Many of us are familiar, albeit maybe vaguely, with the story of Ned Kelly. Or we at least remember Heath Ledger playing the title character in the 2003 film. But this portrayal wasn’t the first, nor is it the most well-known depiction of the notorious Australian bushranger and outlaw: not in the art world anyway. That prize belongs to Sidney Nolan (1917–1992), one of Australia’s leading artists of the 20th century. The artist often painted legends from Australian history, but it’s his Ned Kelly series that he’s remembered for. So join us as we discover the history of these paintings and how Nolan nearly lost them all.
As the oldest of four children, Nolan grew up in a strict environment where money was tight. With a patchwork school life, at the age of 16 Nolan began almost six years of work for Fayrefield Hats, Abbotsford, producing advertising and display stands with spray paints and dyes. But he soon began to find himself down a more creative path and from 1934 he attended night classes sporadically at the National Gallery of Victoria Art School.
By chance, Nolan was a close friend of art aficionados John and Sunday Reed who were leading figures of the so-called “Heide Circle”. Heide was an old dairy farm the Reeds had purchased in 1934, and they were active supporters and collectors of Australian art and culture. Soon artists flocked to Heide, and it counted some of the best known modernist painters as members. Albert Tucker, Danila Vassilieff, Joy Hester and Nolan among others all stayed and worked there at some point, and the Heide Circle became known for the intertwined personal and professional lives of the people who lived there.
In fact, Nolan’s involvement with the Reeds, and the fact he spent all his time at Heide, ultimately broke up his relationship with his wife Elizabeth, who he had met and married in 1938. Focused on his creative output, Nolan lived at Heide for many years and it was here he painted the first of his famous Ned Kelly paintings in 1946, which would become a series of 27 works.
Nolan reportedly had some input from Sunday Reed when painting these works, who Nolan was having an open affair with at the time, and she would later claim she co-painted some of the works. If the live-in ménage à trois wasn’t enough, the pair’s relationship got more complicated when Nolan married John Reed’s sister, Cynthia, in 1948 after Sunday refused to leave John. The artist left Heide after this but he remained on friendly terms with the Reeds and often sent them photos of his works for their approval.
The artist’s Ned Kelly paintings were left at Heide after an emotional exit from the farm after their affair ended. He wrote to Sunday demanding all his Ned Kelly works back but she instead returned 284 other paintings and drawings and refused to give up the remaining Kellys, partly because she saw the works as fundamental to the proposed Heide Museum of Modern Art. It wasn’t until 1977 that Sunday sought to resolve the dispute, but she didn’t give them back to Nolan directly, rather she gave the paintings to the National Gallery of Australia.
The paintings themselves follow the main sequence of the Kelly story. Although Nolan didn’t see them as authentic depictions, the series became a vehicle for the artist to explore universal themes of injustice, love and betrayal. The paintings also allowed Nolan to breathe new life into the Australian landscape and to retell the story of a hero as a way of bringing Australian nationalism to a wider audience.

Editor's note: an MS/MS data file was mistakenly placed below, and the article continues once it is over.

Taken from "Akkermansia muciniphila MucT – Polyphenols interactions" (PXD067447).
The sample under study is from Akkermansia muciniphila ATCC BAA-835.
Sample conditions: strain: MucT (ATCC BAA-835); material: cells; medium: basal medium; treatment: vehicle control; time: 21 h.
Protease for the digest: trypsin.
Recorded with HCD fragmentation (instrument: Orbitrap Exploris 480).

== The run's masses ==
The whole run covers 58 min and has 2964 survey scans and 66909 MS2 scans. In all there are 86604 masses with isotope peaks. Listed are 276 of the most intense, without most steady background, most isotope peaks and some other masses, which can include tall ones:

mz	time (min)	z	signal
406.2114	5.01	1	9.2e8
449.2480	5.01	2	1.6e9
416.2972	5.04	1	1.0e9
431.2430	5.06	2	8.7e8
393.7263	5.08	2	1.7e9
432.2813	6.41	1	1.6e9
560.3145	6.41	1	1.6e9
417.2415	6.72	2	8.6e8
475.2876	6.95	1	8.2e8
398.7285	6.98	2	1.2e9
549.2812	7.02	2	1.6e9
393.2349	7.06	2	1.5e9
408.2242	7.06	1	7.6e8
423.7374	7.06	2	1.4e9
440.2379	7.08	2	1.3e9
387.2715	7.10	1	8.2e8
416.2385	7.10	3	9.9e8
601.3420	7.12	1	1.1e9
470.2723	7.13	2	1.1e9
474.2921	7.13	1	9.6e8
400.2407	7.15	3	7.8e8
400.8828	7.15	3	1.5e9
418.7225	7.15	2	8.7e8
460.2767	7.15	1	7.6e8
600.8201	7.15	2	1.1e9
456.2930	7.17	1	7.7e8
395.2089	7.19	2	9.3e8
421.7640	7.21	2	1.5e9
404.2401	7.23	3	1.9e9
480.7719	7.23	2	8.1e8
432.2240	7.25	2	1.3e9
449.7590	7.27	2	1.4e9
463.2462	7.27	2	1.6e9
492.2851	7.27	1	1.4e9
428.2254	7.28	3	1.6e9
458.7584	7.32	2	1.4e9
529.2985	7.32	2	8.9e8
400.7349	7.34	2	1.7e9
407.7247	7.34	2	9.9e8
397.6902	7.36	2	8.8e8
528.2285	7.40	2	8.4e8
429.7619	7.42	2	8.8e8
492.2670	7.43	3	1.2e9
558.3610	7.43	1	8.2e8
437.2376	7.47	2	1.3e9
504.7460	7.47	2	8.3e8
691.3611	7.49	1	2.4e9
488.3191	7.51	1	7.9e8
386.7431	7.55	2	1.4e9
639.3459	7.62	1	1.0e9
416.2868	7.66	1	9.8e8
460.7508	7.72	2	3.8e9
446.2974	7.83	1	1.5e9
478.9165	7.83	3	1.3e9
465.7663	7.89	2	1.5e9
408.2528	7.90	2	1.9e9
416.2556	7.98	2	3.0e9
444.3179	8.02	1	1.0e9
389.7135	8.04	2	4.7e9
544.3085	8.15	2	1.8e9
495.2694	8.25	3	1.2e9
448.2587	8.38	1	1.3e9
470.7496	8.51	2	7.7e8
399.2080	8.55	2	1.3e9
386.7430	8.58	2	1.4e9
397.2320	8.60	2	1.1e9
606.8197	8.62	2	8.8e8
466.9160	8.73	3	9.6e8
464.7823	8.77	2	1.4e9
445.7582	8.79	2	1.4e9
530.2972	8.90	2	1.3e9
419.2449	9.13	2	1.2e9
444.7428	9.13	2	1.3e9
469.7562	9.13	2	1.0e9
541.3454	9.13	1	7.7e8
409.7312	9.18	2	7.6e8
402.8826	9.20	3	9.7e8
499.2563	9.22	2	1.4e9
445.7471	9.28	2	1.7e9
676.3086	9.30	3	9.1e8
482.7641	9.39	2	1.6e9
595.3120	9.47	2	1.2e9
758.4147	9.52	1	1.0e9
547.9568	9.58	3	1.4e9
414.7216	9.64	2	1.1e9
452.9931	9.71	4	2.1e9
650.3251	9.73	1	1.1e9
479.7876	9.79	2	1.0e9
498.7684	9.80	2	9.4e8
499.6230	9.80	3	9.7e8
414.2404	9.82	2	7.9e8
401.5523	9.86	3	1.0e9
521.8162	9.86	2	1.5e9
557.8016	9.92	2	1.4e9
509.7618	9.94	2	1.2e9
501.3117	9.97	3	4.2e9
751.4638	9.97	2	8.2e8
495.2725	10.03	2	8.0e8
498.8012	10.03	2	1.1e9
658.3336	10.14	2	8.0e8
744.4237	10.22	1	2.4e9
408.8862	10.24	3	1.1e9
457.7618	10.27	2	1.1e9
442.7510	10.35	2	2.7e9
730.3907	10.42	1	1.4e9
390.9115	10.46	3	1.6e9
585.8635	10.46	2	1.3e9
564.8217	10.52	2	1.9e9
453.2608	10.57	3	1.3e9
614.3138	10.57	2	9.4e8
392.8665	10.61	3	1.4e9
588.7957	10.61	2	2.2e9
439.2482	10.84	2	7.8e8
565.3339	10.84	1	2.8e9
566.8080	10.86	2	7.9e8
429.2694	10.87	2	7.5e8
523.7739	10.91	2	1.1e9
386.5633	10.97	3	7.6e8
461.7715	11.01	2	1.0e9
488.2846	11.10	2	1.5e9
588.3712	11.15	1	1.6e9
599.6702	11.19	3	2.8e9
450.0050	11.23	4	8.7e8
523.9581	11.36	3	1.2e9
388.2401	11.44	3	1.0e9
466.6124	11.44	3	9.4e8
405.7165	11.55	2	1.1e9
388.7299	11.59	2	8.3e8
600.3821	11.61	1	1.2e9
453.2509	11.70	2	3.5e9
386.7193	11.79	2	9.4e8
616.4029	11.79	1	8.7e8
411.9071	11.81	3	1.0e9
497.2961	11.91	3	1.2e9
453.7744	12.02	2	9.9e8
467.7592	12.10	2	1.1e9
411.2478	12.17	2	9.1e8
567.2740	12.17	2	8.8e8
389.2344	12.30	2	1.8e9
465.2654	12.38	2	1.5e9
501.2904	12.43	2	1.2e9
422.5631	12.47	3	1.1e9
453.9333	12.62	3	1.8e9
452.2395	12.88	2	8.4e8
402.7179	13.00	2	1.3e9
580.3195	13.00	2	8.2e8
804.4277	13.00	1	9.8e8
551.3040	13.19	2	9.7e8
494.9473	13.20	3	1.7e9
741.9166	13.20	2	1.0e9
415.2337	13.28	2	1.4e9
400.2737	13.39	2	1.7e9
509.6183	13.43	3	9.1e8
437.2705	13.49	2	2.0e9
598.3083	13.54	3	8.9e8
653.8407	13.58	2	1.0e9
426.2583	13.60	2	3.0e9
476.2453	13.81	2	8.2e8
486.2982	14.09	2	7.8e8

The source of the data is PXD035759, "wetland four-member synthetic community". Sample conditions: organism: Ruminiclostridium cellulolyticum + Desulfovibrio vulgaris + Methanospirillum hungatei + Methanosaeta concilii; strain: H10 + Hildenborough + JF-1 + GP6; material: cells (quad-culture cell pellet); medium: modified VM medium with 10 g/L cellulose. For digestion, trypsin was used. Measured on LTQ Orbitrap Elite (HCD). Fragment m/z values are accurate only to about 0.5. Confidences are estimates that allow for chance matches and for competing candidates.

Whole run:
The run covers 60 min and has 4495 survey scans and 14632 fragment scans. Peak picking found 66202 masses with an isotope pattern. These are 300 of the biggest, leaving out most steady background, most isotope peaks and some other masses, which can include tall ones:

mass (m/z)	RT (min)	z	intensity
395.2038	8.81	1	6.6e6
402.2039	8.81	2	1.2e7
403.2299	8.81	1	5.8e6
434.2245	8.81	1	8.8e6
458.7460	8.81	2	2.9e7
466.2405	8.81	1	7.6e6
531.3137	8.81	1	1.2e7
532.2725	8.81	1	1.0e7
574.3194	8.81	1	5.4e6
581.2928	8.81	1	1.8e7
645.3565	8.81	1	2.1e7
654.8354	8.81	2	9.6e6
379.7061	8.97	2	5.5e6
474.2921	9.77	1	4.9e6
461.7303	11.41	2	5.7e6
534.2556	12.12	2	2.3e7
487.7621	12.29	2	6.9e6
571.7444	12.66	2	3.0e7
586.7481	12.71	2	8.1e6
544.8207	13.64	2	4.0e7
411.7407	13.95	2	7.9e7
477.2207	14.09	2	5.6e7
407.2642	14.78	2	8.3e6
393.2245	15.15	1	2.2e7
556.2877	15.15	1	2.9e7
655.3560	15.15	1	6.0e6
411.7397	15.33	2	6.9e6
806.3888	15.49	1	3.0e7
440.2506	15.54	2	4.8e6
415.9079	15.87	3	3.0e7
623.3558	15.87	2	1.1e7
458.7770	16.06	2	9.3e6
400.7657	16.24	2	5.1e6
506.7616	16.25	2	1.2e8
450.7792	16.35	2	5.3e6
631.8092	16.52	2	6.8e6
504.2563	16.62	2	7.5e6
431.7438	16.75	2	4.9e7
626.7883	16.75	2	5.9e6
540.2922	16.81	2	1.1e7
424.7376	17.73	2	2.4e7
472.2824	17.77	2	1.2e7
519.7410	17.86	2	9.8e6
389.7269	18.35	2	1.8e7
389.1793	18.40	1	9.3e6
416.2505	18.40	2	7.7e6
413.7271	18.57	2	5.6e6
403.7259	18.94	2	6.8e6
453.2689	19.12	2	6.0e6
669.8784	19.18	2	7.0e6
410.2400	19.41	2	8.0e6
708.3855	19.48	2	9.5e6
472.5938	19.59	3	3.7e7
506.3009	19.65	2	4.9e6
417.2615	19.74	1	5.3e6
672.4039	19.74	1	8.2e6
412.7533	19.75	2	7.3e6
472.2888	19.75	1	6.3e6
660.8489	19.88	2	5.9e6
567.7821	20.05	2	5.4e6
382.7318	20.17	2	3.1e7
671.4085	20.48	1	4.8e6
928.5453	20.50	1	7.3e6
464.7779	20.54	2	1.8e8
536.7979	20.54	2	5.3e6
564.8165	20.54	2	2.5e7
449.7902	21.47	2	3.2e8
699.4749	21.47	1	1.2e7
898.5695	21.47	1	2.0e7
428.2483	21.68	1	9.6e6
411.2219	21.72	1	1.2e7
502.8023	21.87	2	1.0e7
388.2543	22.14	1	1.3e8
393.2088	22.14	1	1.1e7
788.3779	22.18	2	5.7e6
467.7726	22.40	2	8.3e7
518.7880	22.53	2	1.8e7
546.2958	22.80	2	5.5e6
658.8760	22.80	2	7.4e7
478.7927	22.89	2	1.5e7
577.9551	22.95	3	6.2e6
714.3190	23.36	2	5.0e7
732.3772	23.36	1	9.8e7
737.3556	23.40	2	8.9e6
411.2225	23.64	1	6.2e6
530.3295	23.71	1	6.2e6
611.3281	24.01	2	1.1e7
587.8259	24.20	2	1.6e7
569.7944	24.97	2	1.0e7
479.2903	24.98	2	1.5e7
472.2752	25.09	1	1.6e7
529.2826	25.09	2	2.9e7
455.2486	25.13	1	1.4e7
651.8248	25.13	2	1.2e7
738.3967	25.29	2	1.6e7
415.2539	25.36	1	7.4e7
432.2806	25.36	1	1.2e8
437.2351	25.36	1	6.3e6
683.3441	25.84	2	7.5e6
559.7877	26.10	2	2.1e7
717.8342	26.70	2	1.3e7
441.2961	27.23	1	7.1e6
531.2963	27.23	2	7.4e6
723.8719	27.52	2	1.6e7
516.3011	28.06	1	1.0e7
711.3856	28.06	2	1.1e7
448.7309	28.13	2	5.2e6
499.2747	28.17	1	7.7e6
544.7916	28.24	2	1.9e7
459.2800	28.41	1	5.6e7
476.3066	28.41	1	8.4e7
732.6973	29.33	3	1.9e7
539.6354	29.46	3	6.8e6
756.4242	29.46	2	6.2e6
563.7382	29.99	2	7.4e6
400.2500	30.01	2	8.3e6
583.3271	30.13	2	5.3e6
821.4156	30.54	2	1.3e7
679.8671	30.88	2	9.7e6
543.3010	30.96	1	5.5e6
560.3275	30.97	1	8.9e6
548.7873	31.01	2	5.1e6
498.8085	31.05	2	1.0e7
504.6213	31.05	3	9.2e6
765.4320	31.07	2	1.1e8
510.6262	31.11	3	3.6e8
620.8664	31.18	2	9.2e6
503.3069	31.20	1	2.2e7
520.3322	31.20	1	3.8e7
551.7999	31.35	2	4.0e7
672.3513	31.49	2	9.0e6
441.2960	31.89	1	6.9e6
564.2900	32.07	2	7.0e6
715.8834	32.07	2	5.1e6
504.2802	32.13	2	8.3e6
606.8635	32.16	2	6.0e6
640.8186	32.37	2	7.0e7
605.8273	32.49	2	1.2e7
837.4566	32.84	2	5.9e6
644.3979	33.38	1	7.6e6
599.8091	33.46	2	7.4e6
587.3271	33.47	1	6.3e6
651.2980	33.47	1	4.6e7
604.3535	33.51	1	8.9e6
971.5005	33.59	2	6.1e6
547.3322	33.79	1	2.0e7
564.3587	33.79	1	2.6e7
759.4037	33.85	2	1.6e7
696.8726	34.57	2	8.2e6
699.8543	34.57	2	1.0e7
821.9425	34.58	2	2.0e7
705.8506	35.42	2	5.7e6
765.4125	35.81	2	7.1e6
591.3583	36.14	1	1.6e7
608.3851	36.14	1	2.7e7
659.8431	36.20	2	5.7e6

Kelly’s helmet and armour had already been depicted as a conceptual image of a black square in art before. For Nolan’s interpretation he simply placed a pair of eyes into Kelly’s helmet, which animated and brought this character to life. This figure dominates most of Nolan’s compositions but he’s careful to highlight the Australian outback in this series with each painting containing a different landscape.
The artist’s intense color palette juxtaposed with the flat appearance of Kelly in the paintings creates a punchy impact felt throughout the series. Nolan never relied on one particular technique or style and instead experimented throughout his career. The artist was inspired by children’s art and modernist paintings from the early 20th century, which can be seen in his Kelly works through his use of rich color and simple forms.
Nolan’s chosen subject is more personal than many realize at first, with the artist using Kelly as a metaphor for himself. Nolan was also a fugitive from the law after going absent without leave when in 1944 he faced the possibility of being sent to Papua New Guinea on front-line duty. He adopted the alias Robin Murray, a name suggested by Sunday, who affectionately called him “Robin Redbreast”. So when Nolan used Kelly as his subject, he also viewed himself as the misunderstood protagonist.
The Ned Kelly series is seen as one of the greatest sequences of Australian paintings of the 20th century. His simplified portrayal of Kelly in his armor has become an iconic Australian image and he also rediscovered the Australian landscape, which many had found too difficult to capture. The paintings have continually been praised by art lovers and critics alike, but it wasn't until 1949, when the series was exhibited at the Musée National d'Art Moderne in Paris, that the museum's director Jean Cassou predicted the legacy they’d have. He called the body of work “a striking contribution to modern art” and that Nolan “creates in us a wonder of something new being born”.
Be sure to check out Nolan’s other works here, and more of the artist's Ned Kelly works below.